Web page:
Heart attacks are one of the most common disease killers around the world. The risk factors for heart disease can be controlled but some cannot. The leading risk factors include lifestyle habits such as diet and exercise. By applying proactive healthcare choices you can significantly cut your risk of developing heart disease, heart attack and stroke.
Let's take a look at the risk factors that you can and cannot control. The key to preventing heart attacks is being proactive and not waiting until it is too late.
Age & Gender
Your risk of developing a heart attack goes up significantly with age. Over 80 percent of people who die of heart disease are 60 years of age or older. Men have a greater risk of developing a heart attack earlier in life. Women commonly experience a heart attack after menopause.
Lifestyle habits still play a significant role regardless of your age or gender.
You may be at risk if you have a family member or parent that has developed heart disease at an early age. Genetics is no longer the primary determinant in the development of heart disease. Learned lifestyle habits such as exercise, nutritional choices and ways to manage stress has been found to play a significant role.
The good news — if your mother or father have heart disease, you can still make lifestyle changes and reduce your risk significantly. Your choices are not genetic.
Your chance of developing heart disease is two to four times greater if you smoke cigarettes. Smoking damages the arteries, contributes to cholesterol problems, raises blood pressure and increases the risk of developing blood clots. Quitting smoking is one of the most important ways to reduce your risk of suffering a heart attack.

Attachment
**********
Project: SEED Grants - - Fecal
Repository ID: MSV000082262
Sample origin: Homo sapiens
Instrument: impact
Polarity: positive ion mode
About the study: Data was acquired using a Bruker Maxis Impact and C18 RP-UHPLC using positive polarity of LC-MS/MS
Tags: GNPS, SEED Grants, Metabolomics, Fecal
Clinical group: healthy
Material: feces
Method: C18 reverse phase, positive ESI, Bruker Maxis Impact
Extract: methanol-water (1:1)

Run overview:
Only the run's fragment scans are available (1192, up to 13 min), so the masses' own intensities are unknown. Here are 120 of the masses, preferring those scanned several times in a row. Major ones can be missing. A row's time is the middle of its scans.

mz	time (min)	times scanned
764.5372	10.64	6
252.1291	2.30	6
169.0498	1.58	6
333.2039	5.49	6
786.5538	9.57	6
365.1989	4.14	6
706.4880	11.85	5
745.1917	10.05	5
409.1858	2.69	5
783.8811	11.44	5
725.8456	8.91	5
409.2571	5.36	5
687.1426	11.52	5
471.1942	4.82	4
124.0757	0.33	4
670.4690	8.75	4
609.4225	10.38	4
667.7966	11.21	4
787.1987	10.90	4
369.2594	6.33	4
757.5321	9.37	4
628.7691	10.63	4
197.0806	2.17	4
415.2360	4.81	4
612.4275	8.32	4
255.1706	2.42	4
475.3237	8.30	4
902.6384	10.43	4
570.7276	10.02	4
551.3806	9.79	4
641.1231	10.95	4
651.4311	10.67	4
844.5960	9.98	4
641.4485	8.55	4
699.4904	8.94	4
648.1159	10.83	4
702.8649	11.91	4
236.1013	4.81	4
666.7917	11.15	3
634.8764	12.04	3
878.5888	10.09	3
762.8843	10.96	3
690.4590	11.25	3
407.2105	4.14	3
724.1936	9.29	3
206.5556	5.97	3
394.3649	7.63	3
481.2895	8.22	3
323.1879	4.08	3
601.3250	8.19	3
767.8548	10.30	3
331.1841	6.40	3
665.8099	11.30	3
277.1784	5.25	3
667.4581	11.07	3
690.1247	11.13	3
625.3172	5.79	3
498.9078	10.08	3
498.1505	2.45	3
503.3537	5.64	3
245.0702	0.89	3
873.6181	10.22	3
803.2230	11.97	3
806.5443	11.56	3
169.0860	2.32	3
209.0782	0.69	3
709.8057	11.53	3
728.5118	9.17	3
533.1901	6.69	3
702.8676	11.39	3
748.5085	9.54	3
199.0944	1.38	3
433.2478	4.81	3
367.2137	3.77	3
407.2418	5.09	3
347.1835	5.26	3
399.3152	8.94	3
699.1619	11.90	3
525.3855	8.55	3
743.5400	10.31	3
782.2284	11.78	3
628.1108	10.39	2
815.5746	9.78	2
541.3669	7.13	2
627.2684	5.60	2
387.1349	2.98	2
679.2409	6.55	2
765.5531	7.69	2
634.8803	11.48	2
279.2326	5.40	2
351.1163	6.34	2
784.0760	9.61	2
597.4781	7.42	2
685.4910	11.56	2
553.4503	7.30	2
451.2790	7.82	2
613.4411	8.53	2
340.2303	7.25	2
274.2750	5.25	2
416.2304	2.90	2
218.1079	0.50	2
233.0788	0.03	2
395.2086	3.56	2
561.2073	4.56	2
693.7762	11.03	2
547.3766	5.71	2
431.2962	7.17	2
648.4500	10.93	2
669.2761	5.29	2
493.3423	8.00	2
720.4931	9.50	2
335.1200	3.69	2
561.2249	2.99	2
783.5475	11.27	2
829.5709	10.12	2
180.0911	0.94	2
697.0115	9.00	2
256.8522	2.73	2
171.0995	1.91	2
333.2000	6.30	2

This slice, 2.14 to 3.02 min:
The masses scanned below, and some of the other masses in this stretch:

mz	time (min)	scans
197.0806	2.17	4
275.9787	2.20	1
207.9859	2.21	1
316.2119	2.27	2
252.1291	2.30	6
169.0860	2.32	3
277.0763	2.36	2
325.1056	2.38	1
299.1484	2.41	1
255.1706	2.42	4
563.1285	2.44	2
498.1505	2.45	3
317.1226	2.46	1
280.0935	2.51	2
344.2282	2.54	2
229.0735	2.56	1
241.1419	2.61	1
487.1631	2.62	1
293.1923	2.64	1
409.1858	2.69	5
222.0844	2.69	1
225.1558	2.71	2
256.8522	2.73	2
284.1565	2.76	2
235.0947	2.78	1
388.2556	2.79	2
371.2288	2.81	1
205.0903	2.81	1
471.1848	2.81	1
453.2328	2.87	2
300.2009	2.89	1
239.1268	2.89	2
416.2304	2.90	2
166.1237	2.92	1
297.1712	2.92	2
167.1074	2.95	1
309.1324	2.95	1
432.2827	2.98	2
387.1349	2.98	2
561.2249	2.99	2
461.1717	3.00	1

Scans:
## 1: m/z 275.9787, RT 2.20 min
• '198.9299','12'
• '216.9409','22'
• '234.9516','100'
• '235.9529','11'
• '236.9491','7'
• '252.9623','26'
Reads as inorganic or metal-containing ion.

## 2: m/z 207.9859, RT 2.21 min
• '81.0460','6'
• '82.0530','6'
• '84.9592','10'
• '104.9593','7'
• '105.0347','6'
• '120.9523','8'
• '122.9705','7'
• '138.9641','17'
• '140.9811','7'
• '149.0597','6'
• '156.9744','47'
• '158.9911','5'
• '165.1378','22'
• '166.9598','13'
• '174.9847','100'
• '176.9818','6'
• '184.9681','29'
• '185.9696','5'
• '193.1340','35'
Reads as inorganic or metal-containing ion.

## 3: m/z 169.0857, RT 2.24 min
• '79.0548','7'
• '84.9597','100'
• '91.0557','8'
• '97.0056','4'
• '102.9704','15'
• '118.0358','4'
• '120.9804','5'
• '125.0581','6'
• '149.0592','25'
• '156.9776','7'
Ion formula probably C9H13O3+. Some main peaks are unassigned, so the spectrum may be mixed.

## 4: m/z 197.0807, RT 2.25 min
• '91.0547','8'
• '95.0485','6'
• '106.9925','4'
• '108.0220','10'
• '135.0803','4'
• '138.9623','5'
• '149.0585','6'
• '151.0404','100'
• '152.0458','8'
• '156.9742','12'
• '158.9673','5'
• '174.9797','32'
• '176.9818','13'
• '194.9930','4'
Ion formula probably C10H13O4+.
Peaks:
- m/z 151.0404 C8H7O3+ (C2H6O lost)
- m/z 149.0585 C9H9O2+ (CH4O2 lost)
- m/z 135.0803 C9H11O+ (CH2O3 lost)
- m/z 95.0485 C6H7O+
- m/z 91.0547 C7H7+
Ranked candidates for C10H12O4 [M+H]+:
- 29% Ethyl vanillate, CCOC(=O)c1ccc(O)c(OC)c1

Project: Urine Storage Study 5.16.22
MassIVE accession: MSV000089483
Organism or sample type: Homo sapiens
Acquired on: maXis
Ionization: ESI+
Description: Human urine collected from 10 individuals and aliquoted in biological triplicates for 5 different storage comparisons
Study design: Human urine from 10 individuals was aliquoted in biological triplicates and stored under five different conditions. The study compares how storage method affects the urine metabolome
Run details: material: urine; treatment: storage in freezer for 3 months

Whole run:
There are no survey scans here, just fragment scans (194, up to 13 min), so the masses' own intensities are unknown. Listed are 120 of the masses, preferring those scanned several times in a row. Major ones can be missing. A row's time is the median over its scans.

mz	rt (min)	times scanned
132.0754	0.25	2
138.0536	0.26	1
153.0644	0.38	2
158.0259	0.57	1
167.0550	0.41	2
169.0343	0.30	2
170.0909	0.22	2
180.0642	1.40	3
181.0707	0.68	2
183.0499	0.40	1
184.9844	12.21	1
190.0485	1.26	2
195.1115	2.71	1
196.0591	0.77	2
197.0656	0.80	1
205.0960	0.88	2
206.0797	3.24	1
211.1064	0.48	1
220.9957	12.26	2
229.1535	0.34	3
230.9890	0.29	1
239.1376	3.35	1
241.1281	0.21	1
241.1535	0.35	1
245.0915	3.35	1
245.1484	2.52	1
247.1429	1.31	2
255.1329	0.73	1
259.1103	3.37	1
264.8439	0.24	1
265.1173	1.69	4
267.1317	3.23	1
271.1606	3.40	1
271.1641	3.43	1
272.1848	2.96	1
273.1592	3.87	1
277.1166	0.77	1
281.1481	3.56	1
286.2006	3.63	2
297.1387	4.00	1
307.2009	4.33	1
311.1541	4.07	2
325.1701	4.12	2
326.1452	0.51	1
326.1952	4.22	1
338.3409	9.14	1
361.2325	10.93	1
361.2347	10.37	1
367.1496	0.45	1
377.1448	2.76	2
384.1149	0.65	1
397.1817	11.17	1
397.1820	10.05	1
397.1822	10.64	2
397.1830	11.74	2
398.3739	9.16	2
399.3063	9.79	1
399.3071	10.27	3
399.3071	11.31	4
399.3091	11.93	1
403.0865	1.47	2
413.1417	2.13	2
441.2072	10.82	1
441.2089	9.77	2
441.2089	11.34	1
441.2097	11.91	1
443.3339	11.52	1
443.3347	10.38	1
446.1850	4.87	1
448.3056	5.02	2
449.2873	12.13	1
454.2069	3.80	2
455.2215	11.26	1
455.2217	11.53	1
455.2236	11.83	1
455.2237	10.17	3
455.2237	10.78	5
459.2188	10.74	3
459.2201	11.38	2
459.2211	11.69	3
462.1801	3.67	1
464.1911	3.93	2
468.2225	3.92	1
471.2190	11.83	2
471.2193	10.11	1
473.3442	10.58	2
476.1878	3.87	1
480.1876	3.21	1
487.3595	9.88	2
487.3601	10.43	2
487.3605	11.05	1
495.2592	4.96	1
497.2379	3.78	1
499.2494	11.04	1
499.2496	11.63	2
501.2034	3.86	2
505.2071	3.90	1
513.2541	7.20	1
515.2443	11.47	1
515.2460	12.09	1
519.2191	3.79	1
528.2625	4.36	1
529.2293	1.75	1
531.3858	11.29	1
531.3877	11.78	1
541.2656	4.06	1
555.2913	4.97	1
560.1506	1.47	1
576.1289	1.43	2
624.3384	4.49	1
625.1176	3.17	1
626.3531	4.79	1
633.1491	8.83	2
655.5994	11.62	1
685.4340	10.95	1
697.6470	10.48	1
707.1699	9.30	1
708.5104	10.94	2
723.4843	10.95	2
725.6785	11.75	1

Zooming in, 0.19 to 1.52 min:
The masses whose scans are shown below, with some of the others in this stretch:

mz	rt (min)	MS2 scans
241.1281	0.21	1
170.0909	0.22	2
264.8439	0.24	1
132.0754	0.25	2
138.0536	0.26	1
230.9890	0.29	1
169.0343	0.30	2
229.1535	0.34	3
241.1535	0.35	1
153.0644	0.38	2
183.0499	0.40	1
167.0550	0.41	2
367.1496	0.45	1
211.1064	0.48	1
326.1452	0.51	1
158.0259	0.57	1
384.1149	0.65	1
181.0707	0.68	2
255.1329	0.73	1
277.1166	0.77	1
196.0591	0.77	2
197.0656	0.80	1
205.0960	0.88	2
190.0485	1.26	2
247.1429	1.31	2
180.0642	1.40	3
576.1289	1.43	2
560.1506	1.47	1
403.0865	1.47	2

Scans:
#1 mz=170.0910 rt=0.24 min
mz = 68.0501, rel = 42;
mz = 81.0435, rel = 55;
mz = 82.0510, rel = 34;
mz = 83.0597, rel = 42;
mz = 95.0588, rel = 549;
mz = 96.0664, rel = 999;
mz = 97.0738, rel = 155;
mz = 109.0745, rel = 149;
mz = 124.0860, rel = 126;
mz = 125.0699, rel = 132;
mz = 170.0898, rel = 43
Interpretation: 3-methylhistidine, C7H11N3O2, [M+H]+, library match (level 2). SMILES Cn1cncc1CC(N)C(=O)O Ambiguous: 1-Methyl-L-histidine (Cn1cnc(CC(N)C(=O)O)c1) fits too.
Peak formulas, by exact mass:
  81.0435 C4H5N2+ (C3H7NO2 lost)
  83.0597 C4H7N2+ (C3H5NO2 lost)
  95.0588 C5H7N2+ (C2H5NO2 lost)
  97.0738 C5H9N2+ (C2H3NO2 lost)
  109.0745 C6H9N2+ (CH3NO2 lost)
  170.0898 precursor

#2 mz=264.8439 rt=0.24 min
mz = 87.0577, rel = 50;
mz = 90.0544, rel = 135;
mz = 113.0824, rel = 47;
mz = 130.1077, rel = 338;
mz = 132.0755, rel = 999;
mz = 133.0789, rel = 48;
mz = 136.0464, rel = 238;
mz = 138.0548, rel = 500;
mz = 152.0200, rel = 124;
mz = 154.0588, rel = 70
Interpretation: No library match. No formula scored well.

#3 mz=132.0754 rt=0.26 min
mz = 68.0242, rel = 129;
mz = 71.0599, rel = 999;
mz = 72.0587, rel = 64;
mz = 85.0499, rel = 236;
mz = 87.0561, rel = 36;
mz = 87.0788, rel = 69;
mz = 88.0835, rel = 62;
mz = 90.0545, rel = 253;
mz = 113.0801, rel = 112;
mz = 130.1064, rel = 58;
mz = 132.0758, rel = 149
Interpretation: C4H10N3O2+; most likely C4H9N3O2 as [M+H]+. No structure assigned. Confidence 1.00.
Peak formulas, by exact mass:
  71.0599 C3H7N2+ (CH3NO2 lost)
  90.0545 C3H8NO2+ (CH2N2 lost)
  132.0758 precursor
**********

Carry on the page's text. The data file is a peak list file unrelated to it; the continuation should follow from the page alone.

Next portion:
High Cholesterol & Blood Pressure
One's cholesterol and blood pressure measurements are commonly unknown until a problem arises. These two conditions are known to be "silent killers". About one in three adults have high blood pressure, which makes the heart work harder to pump blood. Hypertension increases your risk of stroke, heart attack and kidney failure.
Losing weight, becoming more physically active, eating less salt and drinking less alcohol can help to lower blood pressure and cholesterol naturally.
Your risk of heart disease goes up significantly if you have type 2 diabetes. Diabetes contributes to narrowing of the arteries, increased cholesterol and risk of arterial plaquing. Women are at greatest risk as they have smaller arteries based on body size.
Luckily the same steps that help reduce heart disease also help to reduce diabetes. Exercise and healthy eating not only prevents these conditions but it has also been found to reverse them.
People who have excess body fat—especially around the midsection—are more likely to develop heart disease and diabetes. Weight progressively accumulates over time if lifestyle factors are not proactively managed. Women over the age of 60 are at the highest risk of obesity, heart disease and diabetes.
Eat plenty of fish, vegetables and healthy fats such as olive and coconut oil to lose weight and reduce your risk of developing heart disease and diabetes.
It is very common for people to become less active as they get older which increases their risk of developing heart disease. Simply by going for a walk will reduce your risk significantly. It is recommended to have 30 minutes of moderate-level exercise on most days of the week.